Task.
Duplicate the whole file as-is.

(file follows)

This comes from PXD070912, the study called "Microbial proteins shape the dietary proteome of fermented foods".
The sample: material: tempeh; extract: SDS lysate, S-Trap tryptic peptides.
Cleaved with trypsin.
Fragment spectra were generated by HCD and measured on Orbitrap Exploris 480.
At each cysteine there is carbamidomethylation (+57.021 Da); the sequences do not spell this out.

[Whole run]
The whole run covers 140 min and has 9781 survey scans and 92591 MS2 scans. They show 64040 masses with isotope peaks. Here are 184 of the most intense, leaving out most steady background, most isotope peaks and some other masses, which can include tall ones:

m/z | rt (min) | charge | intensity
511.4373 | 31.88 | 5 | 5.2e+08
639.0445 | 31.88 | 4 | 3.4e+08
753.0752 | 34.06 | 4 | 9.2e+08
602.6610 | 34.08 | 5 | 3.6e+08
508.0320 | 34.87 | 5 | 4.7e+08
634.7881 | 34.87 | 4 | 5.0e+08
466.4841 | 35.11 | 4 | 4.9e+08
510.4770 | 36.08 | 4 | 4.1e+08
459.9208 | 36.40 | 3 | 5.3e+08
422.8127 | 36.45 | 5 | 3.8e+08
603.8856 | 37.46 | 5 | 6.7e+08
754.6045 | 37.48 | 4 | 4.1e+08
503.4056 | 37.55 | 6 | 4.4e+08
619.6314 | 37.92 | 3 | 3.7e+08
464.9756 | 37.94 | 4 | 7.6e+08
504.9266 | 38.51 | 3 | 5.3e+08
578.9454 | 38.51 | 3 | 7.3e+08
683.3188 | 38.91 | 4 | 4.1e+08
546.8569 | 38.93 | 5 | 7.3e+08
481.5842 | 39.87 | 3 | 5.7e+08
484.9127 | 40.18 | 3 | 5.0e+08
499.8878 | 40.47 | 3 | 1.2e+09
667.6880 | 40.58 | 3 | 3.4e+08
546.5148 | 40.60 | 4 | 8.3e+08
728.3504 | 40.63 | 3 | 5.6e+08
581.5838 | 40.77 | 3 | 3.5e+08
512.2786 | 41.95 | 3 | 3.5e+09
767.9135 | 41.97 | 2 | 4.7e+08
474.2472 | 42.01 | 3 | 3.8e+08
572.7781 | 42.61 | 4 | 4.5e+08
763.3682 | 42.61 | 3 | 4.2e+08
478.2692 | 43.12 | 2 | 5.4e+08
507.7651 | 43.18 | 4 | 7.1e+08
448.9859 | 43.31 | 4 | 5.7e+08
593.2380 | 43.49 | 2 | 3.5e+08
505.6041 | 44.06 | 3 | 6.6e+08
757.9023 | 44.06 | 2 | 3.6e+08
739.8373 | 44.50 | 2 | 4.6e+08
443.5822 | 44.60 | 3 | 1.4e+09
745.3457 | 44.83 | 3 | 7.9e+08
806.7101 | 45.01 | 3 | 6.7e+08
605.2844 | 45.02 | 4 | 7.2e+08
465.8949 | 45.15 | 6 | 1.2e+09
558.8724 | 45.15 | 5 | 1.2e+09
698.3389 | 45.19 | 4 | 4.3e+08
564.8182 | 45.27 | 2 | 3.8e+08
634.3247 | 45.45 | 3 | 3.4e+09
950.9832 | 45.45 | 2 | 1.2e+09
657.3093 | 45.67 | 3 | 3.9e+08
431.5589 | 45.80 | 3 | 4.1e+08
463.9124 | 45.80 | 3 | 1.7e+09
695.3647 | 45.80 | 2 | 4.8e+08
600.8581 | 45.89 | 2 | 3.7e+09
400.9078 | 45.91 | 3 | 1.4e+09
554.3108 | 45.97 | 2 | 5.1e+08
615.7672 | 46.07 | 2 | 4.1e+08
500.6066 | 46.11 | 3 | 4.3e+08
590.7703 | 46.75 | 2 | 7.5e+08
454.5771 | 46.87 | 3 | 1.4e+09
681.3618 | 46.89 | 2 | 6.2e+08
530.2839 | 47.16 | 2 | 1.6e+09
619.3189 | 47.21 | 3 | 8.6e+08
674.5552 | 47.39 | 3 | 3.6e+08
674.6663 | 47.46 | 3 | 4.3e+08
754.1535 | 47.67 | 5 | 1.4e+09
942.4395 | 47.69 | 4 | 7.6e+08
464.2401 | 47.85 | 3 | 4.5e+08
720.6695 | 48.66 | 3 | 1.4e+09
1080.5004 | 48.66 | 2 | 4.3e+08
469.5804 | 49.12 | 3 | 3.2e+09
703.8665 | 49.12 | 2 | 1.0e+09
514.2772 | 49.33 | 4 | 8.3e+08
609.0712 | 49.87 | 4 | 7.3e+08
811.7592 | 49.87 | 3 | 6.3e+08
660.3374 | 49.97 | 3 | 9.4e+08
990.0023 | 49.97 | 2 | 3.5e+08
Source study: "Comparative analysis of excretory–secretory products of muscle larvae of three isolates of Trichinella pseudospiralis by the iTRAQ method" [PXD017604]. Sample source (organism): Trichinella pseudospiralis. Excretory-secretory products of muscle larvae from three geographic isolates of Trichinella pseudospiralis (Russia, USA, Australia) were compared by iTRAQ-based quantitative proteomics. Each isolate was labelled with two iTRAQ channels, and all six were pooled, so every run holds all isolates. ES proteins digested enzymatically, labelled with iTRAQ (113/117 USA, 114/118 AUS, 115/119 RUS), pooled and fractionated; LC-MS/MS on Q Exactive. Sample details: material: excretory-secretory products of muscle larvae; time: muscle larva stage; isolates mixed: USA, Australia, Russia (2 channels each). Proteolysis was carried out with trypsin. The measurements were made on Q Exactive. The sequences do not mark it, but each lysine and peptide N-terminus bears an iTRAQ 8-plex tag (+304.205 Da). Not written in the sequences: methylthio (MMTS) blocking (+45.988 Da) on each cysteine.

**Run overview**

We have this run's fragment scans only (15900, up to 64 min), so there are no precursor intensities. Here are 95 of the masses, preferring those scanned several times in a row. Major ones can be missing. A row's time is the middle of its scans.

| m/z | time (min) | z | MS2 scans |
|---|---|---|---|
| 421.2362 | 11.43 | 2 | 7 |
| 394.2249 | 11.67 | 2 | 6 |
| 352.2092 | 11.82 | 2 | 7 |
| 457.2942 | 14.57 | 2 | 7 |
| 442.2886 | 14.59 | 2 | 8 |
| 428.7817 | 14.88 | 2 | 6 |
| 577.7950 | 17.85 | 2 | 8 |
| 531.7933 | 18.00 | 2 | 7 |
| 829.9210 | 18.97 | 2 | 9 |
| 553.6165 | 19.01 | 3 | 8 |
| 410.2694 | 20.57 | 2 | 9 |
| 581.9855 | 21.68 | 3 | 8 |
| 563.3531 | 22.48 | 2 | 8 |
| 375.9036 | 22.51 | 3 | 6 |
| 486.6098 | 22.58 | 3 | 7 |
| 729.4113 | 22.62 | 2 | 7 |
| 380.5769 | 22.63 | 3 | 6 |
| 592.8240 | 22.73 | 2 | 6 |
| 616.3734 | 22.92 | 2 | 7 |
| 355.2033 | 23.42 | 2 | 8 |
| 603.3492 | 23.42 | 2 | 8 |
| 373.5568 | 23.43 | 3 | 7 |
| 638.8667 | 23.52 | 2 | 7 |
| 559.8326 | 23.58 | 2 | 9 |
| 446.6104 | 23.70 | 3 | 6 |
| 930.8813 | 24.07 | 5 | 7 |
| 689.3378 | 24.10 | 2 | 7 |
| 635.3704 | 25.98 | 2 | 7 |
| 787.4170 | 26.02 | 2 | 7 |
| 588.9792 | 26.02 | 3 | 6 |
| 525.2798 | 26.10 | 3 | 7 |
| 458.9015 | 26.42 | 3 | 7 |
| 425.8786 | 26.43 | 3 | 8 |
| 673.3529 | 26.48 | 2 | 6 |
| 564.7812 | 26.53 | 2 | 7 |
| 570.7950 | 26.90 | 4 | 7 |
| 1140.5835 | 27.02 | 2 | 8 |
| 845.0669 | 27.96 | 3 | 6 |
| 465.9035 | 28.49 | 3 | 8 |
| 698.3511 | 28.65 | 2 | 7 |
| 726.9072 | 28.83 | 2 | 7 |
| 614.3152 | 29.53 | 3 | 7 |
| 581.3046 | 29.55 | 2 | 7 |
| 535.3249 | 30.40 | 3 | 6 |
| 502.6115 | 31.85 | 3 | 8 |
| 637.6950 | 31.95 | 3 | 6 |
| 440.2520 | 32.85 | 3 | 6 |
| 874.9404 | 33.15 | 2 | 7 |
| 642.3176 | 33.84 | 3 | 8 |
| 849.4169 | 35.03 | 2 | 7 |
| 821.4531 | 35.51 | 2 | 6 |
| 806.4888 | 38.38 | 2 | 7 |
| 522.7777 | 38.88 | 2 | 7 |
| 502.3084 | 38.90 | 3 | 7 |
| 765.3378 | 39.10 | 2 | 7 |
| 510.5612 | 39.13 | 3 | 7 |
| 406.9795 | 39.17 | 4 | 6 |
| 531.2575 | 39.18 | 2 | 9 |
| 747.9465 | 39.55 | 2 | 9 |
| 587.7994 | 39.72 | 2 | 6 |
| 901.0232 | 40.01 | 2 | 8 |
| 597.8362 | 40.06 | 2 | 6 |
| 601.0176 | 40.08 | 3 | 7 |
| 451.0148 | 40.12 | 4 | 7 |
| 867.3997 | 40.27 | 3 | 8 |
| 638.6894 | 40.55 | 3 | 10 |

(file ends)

This comes from PXD070912, the study called "Microbial proteins shape the dietary proteome of fermented foods".
The sample: material: tempeh; extract: SDS lysate, S-Trap tryptic peptides.
Cleaved with trypsin.
Fragment spectra were generated by HCD and measured on Orbitrap Exploris 480.
At each cysteine there is carbamidomethylation (+57.021 Da); the sequences do not spell this out.

[Whole run]
The whole run covers 140 min and has 9781 survey scans and 92591 MS2 scans. They show 64040 masses with isotope peaks. Here are 184 of the most intense, leaving out most steady background, most isotope peaks and some other masses, which can include tall ones:

m/z | rt (min) | charge | intensity
511.4373 | 31.88 | 5 | 5.2e+08
639.0445 | 31.88 | 4 | 3.4e+08
753.0752 | 34.06 | 4 | 9.2e+08
602.6610 | 34.08 | 5 | 3.6e+08
508.0320 | 34.87 | 5 | 4.7e+08
634.7881 | 34.87 | 4 | 5.0e+08
466.4841 | 35.11 | 4 | 4.9e+08
510.4770 | 36.08 | 4 | 4.1e+08
459.9208 | 36.40 | 3 | 5.3e+08
422.8127 | 36.45 | 5 | 3.8e+08
603.8856 | 37.46 | 5 | 6.7e+08
754.6045 | 37.48 | 4 | 4.1e+08
503.4056 | 37.55 | 6 | 4.4e+08
619.6314 | 37.92 | 3 | 3.7e+08
464.9756 | 37.94 | 4 | 7.6e+08
504.9266 | 38.51 | 3 | 5.3e+08
578.9454 | 38.51 | 3 | 7.3e+08
683.3188 | 38.91 | 4 | 4.1e+08
546.8569 | 38.93 | 5 | 7.3e+08
481.5842 | 39.87 | 3 | 5.7e+08
484.9127 | 40.18 | 3 | 5.0e+08
499.8878 | 40.47 | 3 | 1.2e+09
667.6880 | 40.58 | 3 | 3.4e+08
546.5148 | 40.60 | 4 | 8.3e+08
728.3504 | 40.63 | 3 | 5.6e+08
581.5838 | 40.77 | 3 | 3.5e+08
512.2786 | 41.95 | 3 | 3.5e+09
767.9135 | 41.97 | 2 | 4.7e+08
474.2472 | 42.01 | 3 | 3.8e+08
572.7781 | 42.61 | 4 | 4.5e+08
763.3682 | 42.61 | 3 | 4.2e+08
478.2692 | 43.12 | 2 | 5.4e+08
507.7651 | 43.18 | 4 | 7.1e+08
448.9859 | 43.31 | 4 | 5.7e+08
593.2380 | 43.49 | 2 | 3.5e+08
505.6041 | 44.06 | 3 | 6.6e+08
757.9023 | 44.06 | 2 | 3.6e+08
739.8373 | 44.50 | 2 | 4.6e+08
443.5822 | 44.60 | 3 | 1.4e+09
745.3457 | 44.83 | 3 | 7.9e+08
806.7101 | 45.01 | 3 | 6.7e+08
605.2844 | 45.02 | 4 | 7.2e+08
465.8949 | 45.15 | 6 | 1.2e+09
558.8724 | 45.15 | 5 | 1.2e+09
698.3389 | 45.19 | 4 | 4.3e+08
564.8182 | 45.27 | 2 | 3.8e+08
634.3247 | 45.45 | 3 | 3.4e+09
950.9832 | 45.45 | 2 | 1.2e+09
657.3093 | 45.67 | 3 | 3.9e+08
431.5589 | 45.80 | 3 | 4.1e+08
463.9124 | 45.80 | 3 | 1.7e+09
695.3647 | 45.80 | 2 | 4.8e+08
600.8581 | 45.89 | 2 | 3.7e+09
400.9078 | 45.91 | 3 | 1.4e+09
554.3108 | 45.97 | 2 | 5.1e+08
615.7672 | 46.07 | 2 | 4.1e+08
500.6066 | 46.11 | 3 | 4.3e+08
590.7703 | 46.75 | 2 | 7.5e+08
454.5771 | 46.87 | 3 | 1.4e+09
681.3618 | 46.89 | 2 | 6.2e+08
530.2839 | 47.16 | 2 | 1.6e+09
619.3189 | 47.21 | 3 | 8.6e+08
674.5552 | 47.39 | 3 | 3.6e+08
674.6663 | 47.46 | 3 | 4.3e+08
754.1535 | 47.67 | 5 | 1.4e+09
942.4395 | 47.69 | 4 | 7.6e+08
464.2401 | 47.85 | 3 | 4.5e+08
720.6695 | 48.66 | 3 | 1.4e+09
1080.5004 | 48.66 | 2 | 4.3e+08
469.5804 | 49.12 | 3 | 3.2e+09
703.8665 | 49.12 | 2 | 1.0e+09
514.2772 | 49.33 | 4 | 8.3e+08
609.0712 | 49.87 | 4 | 7.3e+08
811.7592 | 49.87 | 3 | 6.3e+08
660.3374 | 49.97 | 3 | 9.4e+08
990.0023 | 49.97 | 2 | 3.5e+08
Source study: "Comparative analysis of excretory–secretory products of muscle larvae of three isolates of Trichinella pseudospiralis by the iTRAQ method" [PXD017604]. Sample source (organism): Trichinella pseudospiralis. Excretory-secretory products of muscle larvae from three geographic isolates of Trichinella pseudospiralis (Russia, USA, Australia) were compared by iTRAQ-based quantitative proteomics. Each isolate was labelled with two iTRAQ channels, and all six were pooled, so every run holds all isolates. ES proteins digested enzymatically, labelled with iTRAQ (113/117 USA, 114/118 AUS, 115/119 RUS), pooled and fractionated; LC-MS/MS on Q Exactive. Sample details: material: excretory-secretory products of muscle larvae; time: muscle larva stage; isolates mixed: USA, Australia, Russia (2 channels each). Proteolysis was carried out with trypsin. The measurements were made on Q Exactive. The sequences do not mark it, but each lysine and peptide N-terminus bears an iTRAQ 8-plex tag (+304.205 Da). Not written in the sequences: methylthio (MMTS) blocking (+45.988 Da) on each cysteine.

**Run overview**

We have this run's fragment scans only (15900, up to 64 min), so there are no precursor intensities. Here are 95 of the masses, preferring those scanned several times in a row. Major ones can be missing. A row's time is the middle of its scans.

| m/z | time (min) | z | MS2 scans |
|---|---|---|---|
| 421.2362 | 11.43 | 2 | 7 |
| 394.2249 | 11.67 | 2 | 6 |
| 352.2092 | 11.82 | 2 | 7 |
| 457.2942 | 14.57 | 2 | 7 |
| 442.2886 | 14.59 | 2 | 8 |
| 428.7817 | 14.88 | 2 | 6 |
| 577.7950 | 17.85 | 2 | 8 |
| 531.7933 | 18.00 | 2 | 7 |
| 829.9210 | 18.97 | 2 | 9 |
| 553.6165 | 19.01 | 3 | 8 |
| 410.2694 | 20.57 | 2 | 9 |
| 581.9855 | 21.68 | 3 | 8 |
| 563.3531 | 22.48 | 2 | 8 |
| 375.9036 | 22.51 | 3 | 6 |
| 486.6098 | 22.58 | 3 | 7 |
| 729.4113 | 22.62 | 2 | 7 |
| 380.5769 | 22.63 | 3 | 6 |
| 592.8240 | 22.73 | 2 | 6 |
| 616.3734 | 22.92 | 2 | 7 |
| 355.2033 | 23.42 | 2 | 8 |
| 603.3492 | 23.42 | 2 | 8 |
| 373.5568 | 23.43 | 3 | 7 |
| 638.8667 | 23.52 | 2 | 7 |
| 559.8326 | 23.58 | 2 | 9 |
| 446.6104 | 23.70 | 3 | 6 |
| 930.8813 | 24.07 | 5 | 7 |
| 689.3378 | 24.10 | 2 | 7 |
| 635.3704 | 25.98 | 2 | 7 |
| 787.4170 | 26.02 | 2 | 7 |
| 588.9792 | 26.02 | 3 | 6 |
| 525.2798 | 26.10 | 3 | 7 |
| 458.9015 | 26.42 | 3 | 7 |
| 425.8786 | 26.43 | 3 | 8 |
| 673.3529 | 26.48 | 2 | 6 |
| 564.7812 | 26.53 | 2 | 7 |
| 570.7950 | 26.90 | 4 | 7 |
| 1140.5835 | 27.02 | 2 | 8 |
| 845.0669 | 27.96 | 3 | 6 |
| 465.9035 | 28.49 | 3 | 8 |
| 698.3511 | 28.65 | 2 | 7 |
| 726.9072 | 28.83 | 2 | 7 |
| 614.3152 | 29.53 | 3 | 7 |
| 581.3046 | 29.55 | 2 | 7 |
| 535.3249 | 30.40 | 3 | 6 |
| 502.6115 | 31.85 | 3 | 8 |
| 637.6950 | 31.95 | 3 | 6 |
| 440.2520 | 32.85 | 3 | 6 |
| 874.9404 | 33.15 | 2 | 7 |
| 642.3176 | 33.84 | 3 | 8 |
| 849.4169 | 35.03 | 2 | 7 |
| 821.4531 | 35.51 | 2 | 6 |
| 806.4888 | 38.38 | 2 | 7 |
| 522.7777 | 38.88 | 2 | 7 |
| 502.3084 | 38.90 | 3 | 7 |
| 765.3378 | 39.10 | 2 | 7 |
| 510.5612 | 39.13 | 3 | 7 |
| 406.9795 | 39.17 | 4 | 6 |
| 531.2575 | 39.18 | 2 | 9 |
| 747.9465 | 39.55 | 2 | 9 |
| 587.7994 | 39.72 | 2 | 6 |
| 901.0232 | 40.01 | 2 | 8 |
| 597.8362 | 40.06 | 2 | 6 |
| 601.0176 | 40.08 | 3 | 7 |
| 451.0148 | 40.12 | 4 | 7 |
| 867.3997 | 40.27 | 3 | 8 |
| 638.6894 | 40.55 | 3 | 10 |